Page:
North Carolina needs serious policy solutions that create real jobs, but if the new economic development legislation unveiled yesterday is the route the state is going, it looks like jobless workers are going to be kept waiting awhile.
After weeks of closed-door negotiations, the House unveiled the NC Competes Act (HB 117), legislation which included a provision doubling the amount of money the state could spend on the state’s primary business incentive program, the Job Development Investment Grant and renaming it the Job Growth Reimbursement Opportunities People Program. This program provides public dollars to “incentivize” private sector firms to create jobs and increase capital investment.
Unfortunately, the program has not always delivered on its promises, and until it is fixed, it is unlikely that spending more money on it will improve its effectiveness in creating jobs.
According to a new report we released last week, 60 percent of all firms receiving incentive awards from the JDIG program since its inception in 2002 have failed to live up to their promises of job creation, investment, or wages. These projects have forced the Department of Commerce to terminate those grants and even occasionally take back funds that had already been given these non-performing firms. This has happened 62 times out of 102 total projects from 2002 to 2013.
And the program’s results were even more troubling in rural North Carolina. Since 2002, only 9 percent of all JDIG dollars has gone to rural counties, while more than 90 percent has gone to urban counties. Meanwhile, even those dollars haven’t translated into the reality of more jobs in rural North Carolina—more than 77 percent of JDIG projects in rural counties have been terminated, compared to just 56 percent of urban county projects.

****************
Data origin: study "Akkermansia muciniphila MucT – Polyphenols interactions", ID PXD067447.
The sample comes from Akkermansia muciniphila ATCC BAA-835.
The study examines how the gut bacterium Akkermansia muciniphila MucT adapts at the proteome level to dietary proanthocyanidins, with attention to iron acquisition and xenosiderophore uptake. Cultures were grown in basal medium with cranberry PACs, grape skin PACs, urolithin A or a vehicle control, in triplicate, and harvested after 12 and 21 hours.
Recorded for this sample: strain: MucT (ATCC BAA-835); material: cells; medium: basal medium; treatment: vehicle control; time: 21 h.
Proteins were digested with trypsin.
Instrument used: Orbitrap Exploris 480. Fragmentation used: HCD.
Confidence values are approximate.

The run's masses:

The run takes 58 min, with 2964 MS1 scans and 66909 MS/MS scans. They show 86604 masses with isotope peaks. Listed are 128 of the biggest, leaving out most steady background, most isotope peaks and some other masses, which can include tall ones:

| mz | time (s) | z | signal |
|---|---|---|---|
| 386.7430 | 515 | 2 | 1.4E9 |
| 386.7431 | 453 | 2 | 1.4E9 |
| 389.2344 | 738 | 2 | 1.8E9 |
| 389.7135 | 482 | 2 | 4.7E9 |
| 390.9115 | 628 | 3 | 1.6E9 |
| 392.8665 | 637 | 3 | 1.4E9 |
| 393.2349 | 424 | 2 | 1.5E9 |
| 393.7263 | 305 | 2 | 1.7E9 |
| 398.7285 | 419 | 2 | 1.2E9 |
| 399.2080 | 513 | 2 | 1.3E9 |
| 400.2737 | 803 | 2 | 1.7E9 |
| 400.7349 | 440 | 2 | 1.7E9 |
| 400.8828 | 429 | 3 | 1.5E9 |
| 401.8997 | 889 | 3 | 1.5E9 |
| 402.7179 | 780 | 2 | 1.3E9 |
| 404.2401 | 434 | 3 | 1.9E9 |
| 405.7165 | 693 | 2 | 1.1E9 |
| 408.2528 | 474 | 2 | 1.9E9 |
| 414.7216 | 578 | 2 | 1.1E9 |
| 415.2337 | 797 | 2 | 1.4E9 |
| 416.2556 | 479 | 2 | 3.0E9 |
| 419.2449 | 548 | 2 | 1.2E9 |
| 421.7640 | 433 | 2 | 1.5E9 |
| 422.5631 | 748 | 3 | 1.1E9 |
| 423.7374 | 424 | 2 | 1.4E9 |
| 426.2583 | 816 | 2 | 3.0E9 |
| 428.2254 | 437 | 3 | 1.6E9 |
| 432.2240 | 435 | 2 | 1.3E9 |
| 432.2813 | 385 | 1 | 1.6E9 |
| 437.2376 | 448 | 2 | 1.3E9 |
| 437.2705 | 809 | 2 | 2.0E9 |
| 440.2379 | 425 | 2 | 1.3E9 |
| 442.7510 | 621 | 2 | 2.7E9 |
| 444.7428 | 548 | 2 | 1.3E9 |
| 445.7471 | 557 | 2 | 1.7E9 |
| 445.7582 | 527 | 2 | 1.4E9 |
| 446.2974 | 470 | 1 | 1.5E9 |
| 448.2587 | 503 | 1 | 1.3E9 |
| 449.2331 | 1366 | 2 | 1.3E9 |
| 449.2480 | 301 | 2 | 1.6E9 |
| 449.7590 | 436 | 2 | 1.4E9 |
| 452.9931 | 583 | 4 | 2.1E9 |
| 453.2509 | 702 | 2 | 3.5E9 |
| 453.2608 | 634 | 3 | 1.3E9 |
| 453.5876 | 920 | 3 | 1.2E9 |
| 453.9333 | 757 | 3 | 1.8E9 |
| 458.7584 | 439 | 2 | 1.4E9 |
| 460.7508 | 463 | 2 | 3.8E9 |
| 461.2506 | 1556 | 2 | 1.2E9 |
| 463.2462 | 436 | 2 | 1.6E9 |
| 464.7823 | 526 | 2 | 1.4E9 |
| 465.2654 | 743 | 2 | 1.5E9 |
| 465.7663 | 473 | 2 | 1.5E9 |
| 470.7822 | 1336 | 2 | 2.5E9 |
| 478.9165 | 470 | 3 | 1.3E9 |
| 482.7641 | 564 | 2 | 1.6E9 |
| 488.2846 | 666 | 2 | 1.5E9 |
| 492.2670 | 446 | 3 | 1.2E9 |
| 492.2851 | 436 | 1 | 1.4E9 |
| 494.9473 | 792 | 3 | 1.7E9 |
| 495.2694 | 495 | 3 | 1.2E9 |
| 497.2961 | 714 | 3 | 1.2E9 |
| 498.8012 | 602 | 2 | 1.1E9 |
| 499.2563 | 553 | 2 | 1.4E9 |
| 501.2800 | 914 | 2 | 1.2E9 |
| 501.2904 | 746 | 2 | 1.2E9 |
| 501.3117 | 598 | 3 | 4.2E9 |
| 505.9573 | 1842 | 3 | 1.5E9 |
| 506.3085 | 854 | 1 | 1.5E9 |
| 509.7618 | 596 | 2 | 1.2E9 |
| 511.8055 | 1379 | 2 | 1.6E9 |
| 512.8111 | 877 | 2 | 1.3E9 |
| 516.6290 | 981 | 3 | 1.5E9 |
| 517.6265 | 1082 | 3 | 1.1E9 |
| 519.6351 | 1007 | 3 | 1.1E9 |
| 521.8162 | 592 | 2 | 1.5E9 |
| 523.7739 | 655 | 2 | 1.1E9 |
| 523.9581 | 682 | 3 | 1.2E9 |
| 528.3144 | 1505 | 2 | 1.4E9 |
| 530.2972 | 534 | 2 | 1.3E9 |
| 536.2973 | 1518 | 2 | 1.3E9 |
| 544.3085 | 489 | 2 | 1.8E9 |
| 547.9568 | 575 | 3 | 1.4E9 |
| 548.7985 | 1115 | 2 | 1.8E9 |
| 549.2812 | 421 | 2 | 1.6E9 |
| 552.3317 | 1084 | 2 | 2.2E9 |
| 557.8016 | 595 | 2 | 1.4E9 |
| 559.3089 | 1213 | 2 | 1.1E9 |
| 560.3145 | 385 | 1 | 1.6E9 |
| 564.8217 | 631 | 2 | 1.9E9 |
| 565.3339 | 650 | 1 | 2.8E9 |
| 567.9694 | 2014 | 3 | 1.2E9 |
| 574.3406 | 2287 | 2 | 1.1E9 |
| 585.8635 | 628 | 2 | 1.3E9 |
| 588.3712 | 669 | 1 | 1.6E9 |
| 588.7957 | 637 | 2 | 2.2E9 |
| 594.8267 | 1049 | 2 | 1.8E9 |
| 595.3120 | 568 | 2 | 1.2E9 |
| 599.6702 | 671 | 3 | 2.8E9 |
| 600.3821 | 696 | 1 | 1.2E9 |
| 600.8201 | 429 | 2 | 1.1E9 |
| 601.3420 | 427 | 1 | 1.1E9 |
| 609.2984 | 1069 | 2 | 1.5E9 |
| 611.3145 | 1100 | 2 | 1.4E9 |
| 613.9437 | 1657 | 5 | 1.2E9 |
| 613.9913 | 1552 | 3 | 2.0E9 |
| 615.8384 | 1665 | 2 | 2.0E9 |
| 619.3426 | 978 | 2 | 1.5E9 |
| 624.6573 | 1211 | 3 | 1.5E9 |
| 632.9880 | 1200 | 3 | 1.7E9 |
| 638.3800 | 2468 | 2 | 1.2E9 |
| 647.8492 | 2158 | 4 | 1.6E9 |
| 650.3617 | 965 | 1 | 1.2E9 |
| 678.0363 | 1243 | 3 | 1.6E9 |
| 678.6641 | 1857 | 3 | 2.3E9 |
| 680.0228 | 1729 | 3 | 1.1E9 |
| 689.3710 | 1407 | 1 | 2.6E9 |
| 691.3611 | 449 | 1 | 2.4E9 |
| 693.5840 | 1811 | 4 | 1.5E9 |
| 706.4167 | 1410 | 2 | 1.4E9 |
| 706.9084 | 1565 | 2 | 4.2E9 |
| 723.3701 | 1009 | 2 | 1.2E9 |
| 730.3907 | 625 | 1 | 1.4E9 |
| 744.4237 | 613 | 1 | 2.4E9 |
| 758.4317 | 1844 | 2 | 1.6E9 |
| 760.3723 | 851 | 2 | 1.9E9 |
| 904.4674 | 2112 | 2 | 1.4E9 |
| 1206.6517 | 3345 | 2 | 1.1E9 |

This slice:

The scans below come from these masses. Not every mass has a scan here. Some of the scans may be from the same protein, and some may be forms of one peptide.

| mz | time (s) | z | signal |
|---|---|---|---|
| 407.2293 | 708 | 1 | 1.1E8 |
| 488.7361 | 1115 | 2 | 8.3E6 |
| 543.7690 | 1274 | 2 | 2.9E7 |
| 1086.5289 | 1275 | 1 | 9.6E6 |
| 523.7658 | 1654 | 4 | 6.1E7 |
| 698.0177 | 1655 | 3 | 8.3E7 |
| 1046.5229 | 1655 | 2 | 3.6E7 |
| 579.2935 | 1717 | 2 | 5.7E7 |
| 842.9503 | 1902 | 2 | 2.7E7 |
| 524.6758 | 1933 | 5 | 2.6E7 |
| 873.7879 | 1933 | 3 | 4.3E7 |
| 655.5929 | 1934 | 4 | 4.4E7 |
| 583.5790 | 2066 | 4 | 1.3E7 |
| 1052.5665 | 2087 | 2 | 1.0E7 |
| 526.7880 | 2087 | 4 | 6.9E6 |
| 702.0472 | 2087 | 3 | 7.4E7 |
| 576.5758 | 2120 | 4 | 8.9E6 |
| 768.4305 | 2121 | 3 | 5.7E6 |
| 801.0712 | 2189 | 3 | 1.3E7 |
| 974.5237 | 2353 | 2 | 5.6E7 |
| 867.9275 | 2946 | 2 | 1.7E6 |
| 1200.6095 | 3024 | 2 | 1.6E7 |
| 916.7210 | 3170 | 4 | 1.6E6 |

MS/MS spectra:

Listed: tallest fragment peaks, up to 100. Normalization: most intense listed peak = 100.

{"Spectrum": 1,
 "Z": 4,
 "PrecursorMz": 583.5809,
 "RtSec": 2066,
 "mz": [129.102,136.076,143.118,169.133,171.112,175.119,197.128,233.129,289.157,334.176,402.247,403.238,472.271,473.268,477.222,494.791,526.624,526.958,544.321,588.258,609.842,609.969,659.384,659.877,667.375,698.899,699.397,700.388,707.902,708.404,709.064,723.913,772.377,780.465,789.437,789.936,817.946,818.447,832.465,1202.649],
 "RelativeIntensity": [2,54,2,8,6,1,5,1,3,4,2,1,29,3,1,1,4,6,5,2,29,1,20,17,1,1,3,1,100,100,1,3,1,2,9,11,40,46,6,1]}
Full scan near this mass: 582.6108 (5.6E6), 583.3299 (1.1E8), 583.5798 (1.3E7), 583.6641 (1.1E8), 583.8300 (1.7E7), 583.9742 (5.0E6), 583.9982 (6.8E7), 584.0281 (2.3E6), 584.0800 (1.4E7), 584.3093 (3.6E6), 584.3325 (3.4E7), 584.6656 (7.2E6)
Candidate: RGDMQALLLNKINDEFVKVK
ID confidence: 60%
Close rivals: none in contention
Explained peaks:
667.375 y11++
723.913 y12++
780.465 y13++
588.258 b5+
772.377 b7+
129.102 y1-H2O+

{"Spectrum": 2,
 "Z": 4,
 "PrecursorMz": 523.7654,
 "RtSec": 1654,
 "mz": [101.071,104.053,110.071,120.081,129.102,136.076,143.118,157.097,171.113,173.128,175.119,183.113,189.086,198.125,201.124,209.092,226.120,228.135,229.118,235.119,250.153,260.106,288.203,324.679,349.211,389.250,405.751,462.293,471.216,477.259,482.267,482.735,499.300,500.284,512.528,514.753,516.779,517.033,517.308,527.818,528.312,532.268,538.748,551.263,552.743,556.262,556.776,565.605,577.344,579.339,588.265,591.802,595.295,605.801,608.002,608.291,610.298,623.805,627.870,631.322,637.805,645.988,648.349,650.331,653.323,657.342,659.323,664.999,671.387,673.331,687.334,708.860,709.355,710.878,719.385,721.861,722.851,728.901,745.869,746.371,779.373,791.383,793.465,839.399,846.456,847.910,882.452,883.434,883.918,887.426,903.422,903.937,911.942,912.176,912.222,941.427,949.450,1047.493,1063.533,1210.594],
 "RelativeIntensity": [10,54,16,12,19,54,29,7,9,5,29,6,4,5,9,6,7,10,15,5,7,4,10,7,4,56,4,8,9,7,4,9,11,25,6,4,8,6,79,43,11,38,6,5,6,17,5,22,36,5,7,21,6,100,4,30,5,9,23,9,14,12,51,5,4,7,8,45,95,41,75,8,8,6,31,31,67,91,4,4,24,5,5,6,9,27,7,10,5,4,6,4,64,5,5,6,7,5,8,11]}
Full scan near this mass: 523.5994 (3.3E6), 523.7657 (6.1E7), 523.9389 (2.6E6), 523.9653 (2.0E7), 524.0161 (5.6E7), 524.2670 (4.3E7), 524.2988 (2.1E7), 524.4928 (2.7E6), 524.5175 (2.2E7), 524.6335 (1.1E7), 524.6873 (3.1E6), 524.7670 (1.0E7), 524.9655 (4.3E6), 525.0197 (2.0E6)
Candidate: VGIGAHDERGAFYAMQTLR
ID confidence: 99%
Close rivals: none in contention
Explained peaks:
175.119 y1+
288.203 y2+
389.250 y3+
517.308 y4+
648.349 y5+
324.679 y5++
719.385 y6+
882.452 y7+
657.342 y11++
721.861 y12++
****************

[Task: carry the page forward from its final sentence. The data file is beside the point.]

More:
Terminated JDIG projects should be considered a problem because they are failing to fulfill the primary purpose of the program—creating enough jobs. While it’s true that some of these terminated projects have succeeded in creating a small number of new jobs, it’s hard to characterize falling short as great success. Between 2007 and 2013, for example, these terminated projects delivered just two new jobs for every 10 that were promised —a job creation rate of 18 percent. This is no cause for celebration. Moreover, the fact that these companies created jobs without receiving any money raises the question of why the state gives incentives at all, since companies are creating jobs without receiving the money they supposedly needed in the first place.
When an economic development program does not deliver its promised benefits 60 percent of the time, it’s time to review it and try to make it more effective, rather than try to expand it. Even though the program’s strong accountability standards keep state dollars from being wasted on projects that don’t deliver, the state needs a program that will deliver on jobs. And JDIG is not as effective at delivering on jobs and private investment as it needs to be.
So given the troubling number of terminated projects, legislators should seek to improve the effectiveness of the JDIG program before spending more money on projects that are not delivering their promised jobs and investment.